The giant Amazon continues to make a name for itself. After the attacks on possible exploitation of staff, It is now the turn of attacks on its streaming platform, Twitch, that Amazon must react.
Apparently, the attacks took place on March 3. But Twitch will have waited nearly three weeks before notifying its users. In fact, a security breach would have allowed hackers to have access to a large amount of private information about certain users. The problem is that it seems impossible to know the actual number of users affected. The information covered were nicks, email addresses, login IPs, and, in case users filled in all fields, postal addresses, phone numbers, even bank information.
So Twitch reset all of its users' passwords, and plugged the leak. Nevertheless, one wonders how far security on the net can really go. It now seems so simple, for a slightly seasoned hacker, to get all the information he wants, that the slightest connection to the web becomes a risk to our security. Without sinking into paranoia, it must be recognized that the Internet phenomenon allows the concentration of data on simple servers. Of course, they are protected, but if bodies like the NSA have access to them, then any expert engineer can have access to them.
In fact, the more the digital world progresses, the more monetary dematerialization takes hold, and the more the dehumanization of all our daily relationships emerges. All of our personal information is passed on to third parties without us even having any power over these transmissions. Worse, we have tacitly accepted that our private information is visible to all, by registering, here and there, who on social networks, who on merchant sites. Our profiles are therefore searchable, and, without even being a big hacker, it is possible in a few minutes to know everything about a person, as revealed very well this sketch, mounted in Belgium: https://www.youtube.com/watch?v=_kbVBOQ0J5w.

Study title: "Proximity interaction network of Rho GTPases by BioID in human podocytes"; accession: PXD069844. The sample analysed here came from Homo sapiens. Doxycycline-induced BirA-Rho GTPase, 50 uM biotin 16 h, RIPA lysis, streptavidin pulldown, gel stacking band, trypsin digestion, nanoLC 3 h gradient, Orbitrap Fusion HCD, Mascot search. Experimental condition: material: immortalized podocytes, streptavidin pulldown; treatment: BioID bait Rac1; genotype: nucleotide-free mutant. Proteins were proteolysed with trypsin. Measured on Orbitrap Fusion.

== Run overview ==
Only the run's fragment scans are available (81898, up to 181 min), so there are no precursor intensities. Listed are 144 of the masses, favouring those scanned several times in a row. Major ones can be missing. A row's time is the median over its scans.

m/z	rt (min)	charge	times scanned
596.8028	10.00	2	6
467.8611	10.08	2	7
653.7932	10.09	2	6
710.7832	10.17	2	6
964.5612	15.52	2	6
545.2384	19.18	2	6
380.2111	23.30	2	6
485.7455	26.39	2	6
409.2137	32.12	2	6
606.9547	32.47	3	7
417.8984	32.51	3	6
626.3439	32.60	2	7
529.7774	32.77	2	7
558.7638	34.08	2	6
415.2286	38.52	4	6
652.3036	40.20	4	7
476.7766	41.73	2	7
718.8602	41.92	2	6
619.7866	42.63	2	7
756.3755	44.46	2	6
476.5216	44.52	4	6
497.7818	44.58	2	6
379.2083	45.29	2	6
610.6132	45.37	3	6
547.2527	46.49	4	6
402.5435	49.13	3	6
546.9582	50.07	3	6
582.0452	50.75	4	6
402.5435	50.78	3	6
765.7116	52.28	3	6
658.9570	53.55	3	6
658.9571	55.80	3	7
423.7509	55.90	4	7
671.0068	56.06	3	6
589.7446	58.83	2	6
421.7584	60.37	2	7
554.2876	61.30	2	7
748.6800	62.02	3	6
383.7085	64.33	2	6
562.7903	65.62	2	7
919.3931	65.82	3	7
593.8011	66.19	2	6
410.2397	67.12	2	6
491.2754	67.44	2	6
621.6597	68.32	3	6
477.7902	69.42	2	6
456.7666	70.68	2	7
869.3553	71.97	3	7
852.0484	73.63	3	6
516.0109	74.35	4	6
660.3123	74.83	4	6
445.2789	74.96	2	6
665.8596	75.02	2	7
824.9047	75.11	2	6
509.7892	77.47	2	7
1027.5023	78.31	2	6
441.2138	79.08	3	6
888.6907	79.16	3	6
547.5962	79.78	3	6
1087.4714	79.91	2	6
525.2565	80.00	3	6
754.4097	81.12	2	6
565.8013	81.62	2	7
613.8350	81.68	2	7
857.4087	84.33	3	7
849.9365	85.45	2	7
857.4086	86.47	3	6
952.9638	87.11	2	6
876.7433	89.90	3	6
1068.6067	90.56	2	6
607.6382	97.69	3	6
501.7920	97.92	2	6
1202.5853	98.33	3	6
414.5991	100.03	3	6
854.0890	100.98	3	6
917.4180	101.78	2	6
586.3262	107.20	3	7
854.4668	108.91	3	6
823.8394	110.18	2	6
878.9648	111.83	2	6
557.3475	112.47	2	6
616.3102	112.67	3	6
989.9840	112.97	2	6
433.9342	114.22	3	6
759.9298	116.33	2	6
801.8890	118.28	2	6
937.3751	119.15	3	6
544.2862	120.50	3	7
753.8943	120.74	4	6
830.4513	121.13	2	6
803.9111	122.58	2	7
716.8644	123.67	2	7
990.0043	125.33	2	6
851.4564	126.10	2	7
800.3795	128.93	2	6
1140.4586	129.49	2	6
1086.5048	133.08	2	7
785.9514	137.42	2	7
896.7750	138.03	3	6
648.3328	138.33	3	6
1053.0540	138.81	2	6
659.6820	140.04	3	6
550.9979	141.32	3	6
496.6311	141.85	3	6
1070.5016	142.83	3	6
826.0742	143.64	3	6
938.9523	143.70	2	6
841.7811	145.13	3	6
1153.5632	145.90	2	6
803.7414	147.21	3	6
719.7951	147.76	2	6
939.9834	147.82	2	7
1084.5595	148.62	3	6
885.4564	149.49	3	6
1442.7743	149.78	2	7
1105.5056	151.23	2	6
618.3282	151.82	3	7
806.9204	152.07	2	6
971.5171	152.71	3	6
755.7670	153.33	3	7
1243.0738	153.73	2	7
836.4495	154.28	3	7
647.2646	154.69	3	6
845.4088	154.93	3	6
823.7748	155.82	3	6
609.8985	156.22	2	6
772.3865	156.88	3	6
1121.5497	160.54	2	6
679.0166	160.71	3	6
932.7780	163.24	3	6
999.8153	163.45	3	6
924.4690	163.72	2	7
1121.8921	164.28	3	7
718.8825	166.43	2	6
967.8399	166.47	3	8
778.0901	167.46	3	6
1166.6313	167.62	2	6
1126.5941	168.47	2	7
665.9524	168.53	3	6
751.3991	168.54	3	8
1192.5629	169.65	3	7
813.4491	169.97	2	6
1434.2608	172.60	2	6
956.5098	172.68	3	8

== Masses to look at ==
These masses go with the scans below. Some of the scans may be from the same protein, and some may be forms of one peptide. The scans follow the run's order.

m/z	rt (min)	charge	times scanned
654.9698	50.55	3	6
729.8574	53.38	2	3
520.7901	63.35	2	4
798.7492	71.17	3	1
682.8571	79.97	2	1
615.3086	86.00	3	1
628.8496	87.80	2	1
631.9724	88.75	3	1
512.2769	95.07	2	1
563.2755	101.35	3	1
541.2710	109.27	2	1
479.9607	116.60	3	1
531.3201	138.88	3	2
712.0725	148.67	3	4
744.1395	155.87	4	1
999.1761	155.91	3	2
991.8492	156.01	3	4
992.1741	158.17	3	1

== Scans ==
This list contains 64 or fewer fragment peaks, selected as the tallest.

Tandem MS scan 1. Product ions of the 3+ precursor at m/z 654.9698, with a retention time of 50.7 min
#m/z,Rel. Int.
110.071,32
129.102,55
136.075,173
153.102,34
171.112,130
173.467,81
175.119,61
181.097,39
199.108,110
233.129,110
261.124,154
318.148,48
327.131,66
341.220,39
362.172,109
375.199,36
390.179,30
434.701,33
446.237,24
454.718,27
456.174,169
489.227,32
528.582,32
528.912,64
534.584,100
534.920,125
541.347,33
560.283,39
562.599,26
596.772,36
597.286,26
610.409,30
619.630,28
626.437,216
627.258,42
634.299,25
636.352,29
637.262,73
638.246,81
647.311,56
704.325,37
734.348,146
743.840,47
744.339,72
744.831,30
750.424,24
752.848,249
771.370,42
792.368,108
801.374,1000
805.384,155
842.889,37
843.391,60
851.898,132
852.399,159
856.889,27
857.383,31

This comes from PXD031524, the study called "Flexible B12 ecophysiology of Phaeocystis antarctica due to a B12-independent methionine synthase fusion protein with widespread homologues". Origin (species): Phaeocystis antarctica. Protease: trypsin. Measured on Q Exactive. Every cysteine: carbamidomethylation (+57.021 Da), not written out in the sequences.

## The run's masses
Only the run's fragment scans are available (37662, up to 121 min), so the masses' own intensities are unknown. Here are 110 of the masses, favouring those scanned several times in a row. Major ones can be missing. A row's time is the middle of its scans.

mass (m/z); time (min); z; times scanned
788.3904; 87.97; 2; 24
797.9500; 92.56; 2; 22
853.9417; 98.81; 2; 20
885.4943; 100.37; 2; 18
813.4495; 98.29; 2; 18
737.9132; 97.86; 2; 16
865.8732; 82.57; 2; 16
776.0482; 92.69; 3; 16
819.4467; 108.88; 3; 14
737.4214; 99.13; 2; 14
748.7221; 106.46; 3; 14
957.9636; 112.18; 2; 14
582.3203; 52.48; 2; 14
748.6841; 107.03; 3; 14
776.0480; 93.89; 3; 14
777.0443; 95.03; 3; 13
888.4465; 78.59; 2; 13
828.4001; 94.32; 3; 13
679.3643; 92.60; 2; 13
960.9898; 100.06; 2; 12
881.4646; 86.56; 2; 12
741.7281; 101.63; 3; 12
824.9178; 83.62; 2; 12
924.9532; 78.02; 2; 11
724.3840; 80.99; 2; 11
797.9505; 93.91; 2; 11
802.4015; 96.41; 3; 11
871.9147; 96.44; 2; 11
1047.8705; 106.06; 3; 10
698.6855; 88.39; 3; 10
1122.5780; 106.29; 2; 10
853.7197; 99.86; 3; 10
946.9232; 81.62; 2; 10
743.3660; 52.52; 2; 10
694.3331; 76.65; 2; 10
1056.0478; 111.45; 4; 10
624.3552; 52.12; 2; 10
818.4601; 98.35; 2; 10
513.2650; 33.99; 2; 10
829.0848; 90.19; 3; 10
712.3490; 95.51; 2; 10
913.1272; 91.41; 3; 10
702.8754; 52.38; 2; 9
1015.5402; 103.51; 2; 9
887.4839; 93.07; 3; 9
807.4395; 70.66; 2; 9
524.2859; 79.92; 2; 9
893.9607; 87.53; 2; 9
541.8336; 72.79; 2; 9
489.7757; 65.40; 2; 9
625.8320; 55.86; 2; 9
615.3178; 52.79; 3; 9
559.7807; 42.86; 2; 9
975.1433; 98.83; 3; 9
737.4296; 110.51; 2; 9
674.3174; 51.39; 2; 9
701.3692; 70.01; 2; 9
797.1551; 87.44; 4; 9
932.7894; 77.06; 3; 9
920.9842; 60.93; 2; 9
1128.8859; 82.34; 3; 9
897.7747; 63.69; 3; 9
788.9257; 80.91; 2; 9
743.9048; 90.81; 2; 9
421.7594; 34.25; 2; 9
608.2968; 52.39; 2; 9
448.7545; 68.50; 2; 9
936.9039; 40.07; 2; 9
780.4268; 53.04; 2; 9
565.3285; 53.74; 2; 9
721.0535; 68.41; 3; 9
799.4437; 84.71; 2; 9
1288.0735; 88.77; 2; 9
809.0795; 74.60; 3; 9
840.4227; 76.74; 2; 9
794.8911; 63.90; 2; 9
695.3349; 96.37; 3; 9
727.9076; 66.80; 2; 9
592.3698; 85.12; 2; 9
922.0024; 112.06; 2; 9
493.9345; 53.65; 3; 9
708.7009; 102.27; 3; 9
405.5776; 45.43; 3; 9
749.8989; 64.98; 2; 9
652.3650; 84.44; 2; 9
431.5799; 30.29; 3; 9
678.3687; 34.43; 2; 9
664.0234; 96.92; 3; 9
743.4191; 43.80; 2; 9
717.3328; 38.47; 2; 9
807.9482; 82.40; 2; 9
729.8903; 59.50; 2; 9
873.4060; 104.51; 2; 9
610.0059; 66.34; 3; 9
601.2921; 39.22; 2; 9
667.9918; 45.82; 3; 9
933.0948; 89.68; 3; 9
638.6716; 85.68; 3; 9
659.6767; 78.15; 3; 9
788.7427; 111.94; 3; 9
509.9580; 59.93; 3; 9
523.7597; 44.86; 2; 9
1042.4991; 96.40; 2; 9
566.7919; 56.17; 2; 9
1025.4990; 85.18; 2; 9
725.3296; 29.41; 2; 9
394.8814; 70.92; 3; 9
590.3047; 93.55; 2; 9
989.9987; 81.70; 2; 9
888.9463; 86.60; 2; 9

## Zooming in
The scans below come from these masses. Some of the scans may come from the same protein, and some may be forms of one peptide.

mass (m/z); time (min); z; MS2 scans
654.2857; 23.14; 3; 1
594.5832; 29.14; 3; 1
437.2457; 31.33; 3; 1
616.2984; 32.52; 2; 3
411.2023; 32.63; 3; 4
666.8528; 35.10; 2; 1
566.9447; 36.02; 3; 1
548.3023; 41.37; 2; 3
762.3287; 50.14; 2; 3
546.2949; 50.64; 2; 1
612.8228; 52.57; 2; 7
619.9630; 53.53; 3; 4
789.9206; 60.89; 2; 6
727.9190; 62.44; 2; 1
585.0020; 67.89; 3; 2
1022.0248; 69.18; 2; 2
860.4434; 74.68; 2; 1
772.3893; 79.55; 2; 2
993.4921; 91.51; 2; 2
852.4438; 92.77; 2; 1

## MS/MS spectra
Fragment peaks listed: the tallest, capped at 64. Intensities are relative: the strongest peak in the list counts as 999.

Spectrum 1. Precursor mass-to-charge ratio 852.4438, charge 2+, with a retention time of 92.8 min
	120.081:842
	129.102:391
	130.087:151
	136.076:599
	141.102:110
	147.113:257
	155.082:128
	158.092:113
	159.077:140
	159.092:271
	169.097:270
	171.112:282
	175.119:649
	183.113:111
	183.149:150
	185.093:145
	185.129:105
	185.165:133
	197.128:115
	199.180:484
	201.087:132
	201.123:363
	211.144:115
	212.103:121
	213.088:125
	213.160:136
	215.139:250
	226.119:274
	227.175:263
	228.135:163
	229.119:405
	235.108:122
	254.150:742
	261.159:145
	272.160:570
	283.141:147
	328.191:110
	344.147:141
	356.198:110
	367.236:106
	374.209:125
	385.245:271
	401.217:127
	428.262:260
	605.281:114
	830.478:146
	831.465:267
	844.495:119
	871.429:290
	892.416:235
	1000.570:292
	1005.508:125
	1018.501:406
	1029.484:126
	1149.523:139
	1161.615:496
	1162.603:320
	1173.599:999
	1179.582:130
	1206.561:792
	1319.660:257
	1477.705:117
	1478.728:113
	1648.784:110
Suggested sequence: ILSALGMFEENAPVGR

The whole thing is to remain as vigilant as possible when navigating the web. Again, the goal is not to scare or plunge into paranoia, but just to preserve a part of intimacy, unique to each of us. Just because you think you have nothing to hide doesn't mean you have to show everything. Let's not confuse modesty with guilt.
In the meantime, when browsing, be sure to protect yourself. To avoid inconvenience, or make the work of hackers more complicated, make good passwords, as long as possible. Mix in numbers, letters, capital letters, tiny, symbols, accents and avoid words that are too common. And vary your passwords. If you have 25 different accounts on the internet, then opt for 25 different passwords. Then, set up your accounts well, broadcast only the bare minimum, and choose who you broadcast it to. It's a way to keep control of your digital life.
And if you want to find friends' passwords there is PasswordRevelator.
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